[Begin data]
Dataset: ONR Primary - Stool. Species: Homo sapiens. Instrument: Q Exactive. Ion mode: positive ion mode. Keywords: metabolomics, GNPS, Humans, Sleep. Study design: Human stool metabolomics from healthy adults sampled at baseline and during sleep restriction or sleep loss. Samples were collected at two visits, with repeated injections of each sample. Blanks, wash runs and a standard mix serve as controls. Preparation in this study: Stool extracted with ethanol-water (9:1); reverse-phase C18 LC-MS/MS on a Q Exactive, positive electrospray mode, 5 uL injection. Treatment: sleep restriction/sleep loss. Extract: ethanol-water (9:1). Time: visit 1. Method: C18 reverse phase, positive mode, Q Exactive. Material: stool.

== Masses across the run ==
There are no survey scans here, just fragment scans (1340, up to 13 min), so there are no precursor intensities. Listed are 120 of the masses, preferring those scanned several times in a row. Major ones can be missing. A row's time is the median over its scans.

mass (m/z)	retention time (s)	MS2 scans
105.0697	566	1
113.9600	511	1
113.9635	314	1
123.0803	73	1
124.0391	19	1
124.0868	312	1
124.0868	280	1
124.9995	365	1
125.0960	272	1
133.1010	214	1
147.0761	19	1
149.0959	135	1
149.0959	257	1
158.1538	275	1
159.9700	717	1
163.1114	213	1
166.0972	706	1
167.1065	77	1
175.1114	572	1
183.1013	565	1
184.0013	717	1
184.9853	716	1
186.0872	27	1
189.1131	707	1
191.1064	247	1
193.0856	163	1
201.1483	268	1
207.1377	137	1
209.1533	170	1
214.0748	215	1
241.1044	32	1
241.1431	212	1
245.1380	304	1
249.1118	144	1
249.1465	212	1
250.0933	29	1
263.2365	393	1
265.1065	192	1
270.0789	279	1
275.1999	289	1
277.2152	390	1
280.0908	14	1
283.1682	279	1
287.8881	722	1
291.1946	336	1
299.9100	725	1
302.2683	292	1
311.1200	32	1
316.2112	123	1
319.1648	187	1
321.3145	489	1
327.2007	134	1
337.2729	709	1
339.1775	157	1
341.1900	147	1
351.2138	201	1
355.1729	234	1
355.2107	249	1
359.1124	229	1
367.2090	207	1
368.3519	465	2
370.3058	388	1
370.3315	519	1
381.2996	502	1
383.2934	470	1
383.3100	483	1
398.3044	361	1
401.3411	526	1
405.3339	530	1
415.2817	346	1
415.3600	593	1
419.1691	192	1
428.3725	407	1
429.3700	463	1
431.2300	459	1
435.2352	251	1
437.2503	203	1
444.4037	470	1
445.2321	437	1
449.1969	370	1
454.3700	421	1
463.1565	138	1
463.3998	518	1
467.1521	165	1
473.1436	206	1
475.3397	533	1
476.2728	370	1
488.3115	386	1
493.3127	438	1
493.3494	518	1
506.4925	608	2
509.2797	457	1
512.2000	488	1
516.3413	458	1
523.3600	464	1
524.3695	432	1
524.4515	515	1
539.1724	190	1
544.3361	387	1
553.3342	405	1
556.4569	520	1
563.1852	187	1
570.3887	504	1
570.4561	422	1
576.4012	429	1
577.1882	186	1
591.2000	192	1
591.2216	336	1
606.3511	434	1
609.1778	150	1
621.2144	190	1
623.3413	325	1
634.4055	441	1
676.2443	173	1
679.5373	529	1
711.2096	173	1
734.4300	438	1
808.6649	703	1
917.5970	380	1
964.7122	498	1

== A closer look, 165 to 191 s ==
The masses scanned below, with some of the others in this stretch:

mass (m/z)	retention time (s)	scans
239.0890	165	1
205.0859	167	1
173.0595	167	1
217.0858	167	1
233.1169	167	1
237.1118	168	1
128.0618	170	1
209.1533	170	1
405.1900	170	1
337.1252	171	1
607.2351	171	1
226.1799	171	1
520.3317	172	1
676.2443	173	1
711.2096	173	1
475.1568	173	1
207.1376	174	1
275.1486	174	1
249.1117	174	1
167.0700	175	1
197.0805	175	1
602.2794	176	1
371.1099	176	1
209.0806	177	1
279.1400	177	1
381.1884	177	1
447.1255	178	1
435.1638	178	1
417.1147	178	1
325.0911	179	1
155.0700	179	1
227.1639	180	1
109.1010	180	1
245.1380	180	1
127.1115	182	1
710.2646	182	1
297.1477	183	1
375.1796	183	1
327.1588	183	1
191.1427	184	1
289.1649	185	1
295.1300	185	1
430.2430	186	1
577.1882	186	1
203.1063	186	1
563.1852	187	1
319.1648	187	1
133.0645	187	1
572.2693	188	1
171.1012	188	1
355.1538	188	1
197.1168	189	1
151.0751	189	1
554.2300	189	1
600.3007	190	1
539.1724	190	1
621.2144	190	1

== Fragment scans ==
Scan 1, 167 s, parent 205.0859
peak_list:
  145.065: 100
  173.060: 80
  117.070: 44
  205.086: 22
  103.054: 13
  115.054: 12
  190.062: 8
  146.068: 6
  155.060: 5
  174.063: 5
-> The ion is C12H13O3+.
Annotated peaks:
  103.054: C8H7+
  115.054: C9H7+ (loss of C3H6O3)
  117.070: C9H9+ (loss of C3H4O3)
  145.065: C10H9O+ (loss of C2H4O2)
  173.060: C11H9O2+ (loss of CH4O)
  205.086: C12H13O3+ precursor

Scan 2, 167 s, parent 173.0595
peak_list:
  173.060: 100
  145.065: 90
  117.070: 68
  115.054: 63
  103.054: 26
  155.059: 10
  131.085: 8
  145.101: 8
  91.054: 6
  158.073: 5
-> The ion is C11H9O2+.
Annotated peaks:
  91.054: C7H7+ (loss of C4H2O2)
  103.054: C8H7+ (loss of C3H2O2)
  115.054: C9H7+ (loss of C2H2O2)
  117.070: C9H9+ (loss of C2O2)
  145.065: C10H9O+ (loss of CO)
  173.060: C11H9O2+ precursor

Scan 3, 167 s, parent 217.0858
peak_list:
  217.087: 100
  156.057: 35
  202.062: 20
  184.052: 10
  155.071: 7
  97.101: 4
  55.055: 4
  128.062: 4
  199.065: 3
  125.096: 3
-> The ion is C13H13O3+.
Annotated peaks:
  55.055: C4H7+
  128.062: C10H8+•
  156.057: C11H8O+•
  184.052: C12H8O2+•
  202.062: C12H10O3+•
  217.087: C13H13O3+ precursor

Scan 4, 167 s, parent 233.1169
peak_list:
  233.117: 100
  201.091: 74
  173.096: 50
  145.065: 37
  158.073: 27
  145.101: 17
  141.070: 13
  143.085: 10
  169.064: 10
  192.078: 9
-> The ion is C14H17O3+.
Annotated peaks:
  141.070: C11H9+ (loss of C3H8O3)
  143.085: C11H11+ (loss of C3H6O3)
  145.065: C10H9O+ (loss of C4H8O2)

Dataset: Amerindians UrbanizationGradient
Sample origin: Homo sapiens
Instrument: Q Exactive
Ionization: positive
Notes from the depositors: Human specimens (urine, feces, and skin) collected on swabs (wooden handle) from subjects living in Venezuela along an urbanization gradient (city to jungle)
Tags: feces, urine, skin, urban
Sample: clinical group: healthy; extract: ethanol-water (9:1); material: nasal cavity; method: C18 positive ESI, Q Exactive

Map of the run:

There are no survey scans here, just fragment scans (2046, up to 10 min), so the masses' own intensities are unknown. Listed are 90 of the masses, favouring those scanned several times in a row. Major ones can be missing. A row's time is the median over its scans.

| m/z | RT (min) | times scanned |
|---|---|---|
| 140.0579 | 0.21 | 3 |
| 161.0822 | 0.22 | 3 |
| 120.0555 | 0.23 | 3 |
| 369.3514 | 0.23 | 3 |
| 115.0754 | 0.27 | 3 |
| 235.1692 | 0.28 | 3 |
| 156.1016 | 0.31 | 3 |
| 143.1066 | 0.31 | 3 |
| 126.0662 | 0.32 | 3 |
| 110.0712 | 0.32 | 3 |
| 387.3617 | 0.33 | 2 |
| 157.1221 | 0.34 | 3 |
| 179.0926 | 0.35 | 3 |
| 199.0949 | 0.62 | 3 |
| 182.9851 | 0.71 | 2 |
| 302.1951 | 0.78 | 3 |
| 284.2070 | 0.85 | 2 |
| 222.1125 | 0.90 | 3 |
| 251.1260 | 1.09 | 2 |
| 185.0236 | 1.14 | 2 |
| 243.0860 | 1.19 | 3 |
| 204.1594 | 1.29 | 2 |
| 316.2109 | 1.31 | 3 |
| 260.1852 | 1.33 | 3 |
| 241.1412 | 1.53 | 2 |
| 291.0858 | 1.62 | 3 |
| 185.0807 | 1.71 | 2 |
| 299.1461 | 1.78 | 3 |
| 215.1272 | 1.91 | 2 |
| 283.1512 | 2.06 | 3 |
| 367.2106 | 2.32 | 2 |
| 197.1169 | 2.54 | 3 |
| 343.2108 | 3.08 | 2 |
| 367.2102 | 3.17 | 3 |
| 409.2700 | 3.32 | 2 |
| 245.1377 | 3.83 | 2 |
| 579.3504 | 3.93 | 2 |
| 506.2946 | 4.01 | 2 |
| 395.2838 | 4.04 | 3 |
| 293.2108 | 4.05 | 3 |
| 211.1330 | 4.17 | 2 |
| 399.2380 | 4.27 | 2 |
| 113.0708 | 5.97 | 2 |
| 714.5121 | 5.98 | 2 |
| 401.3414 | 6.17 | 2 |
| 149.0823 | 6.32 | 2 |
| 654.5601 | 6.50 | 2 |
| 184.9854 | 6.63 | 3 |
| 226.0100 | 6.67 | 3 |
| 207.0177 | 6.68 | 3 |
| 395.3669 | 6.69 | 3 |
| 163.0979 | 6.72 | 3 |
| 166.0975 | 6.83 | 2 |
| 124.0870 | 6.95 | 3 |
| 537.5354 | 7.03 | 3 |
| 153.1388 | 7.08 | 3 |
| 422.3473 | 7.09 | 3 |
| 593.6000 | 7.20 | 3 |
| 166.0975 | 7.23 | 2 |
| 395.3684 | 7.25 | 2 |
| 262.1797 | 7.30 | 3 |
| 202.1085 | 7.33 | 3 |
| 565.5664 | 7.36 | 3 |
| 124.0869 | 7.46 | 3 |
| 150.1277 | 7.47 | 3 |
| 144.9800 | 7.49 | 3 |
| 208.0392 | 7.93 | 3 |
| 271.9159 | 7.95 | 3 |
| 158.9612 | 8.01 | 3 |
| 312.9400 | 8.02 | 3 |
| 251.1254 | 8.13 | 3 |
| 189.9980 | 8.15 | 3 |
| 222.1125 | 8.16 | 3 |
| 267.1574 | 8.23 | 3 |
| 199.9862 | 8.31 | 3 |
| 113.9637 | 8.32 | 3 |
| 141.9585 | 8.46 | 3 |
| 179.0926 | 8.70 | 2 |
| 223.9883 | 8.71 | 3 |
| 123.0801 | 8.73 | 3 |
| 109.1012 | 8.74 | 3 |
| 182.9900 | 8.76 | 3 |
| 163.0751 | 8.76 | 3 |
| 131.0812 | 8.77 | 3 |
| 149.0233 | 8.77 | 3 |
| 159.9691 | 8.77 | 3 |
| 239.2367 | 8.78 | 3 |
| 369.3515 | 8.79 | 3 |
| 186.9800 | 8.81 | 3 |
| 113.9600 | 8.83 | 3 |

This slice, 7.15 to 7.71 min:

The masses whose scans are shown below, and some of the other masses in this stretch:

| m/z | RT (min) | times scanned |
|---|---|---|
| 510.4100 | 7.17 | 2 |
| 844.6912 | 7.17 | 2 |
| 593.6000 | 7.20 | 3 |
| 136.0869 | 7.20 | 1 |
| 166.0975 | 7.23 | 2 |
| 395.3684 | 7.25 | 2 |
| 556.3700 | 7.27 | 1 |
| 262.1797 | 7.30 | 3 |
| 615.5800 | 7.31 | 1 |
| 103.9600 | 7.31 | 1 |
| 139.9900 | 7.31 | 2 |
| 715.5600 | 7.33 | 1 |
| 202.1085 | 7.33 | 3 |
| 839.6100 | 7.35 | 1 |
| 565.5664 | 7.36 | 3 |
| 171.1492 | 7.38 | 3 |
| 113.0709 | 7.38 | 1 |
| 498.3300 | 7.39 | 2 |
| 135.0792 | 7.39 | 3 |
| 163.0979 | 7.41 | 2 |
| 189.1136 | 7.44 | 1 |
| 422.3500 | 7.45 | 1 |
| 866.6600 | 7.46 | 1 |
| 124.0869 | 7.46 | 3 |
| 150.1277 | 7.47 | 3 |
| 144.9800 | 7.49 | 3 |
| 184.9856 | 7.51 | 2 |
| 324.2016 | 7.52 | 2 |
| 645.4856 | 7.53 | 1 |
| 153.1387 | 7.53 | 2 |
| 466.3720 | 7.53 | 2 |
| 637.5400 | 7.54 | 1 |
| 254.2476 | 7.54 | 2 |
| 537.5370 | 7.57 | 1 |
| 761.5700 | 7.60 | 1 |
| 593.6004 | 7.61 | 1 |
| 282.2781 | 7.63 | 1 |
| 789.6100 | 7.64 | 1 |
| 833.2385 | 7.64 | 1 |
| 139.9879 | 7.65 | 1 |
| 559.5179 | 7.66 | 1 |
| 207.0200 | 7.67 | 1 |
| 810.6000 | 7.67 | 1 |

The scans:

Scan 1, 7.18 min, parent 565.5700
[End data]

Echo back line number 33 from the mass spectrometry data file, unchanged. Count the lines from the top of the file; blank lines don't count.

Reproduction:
209.1533	170	1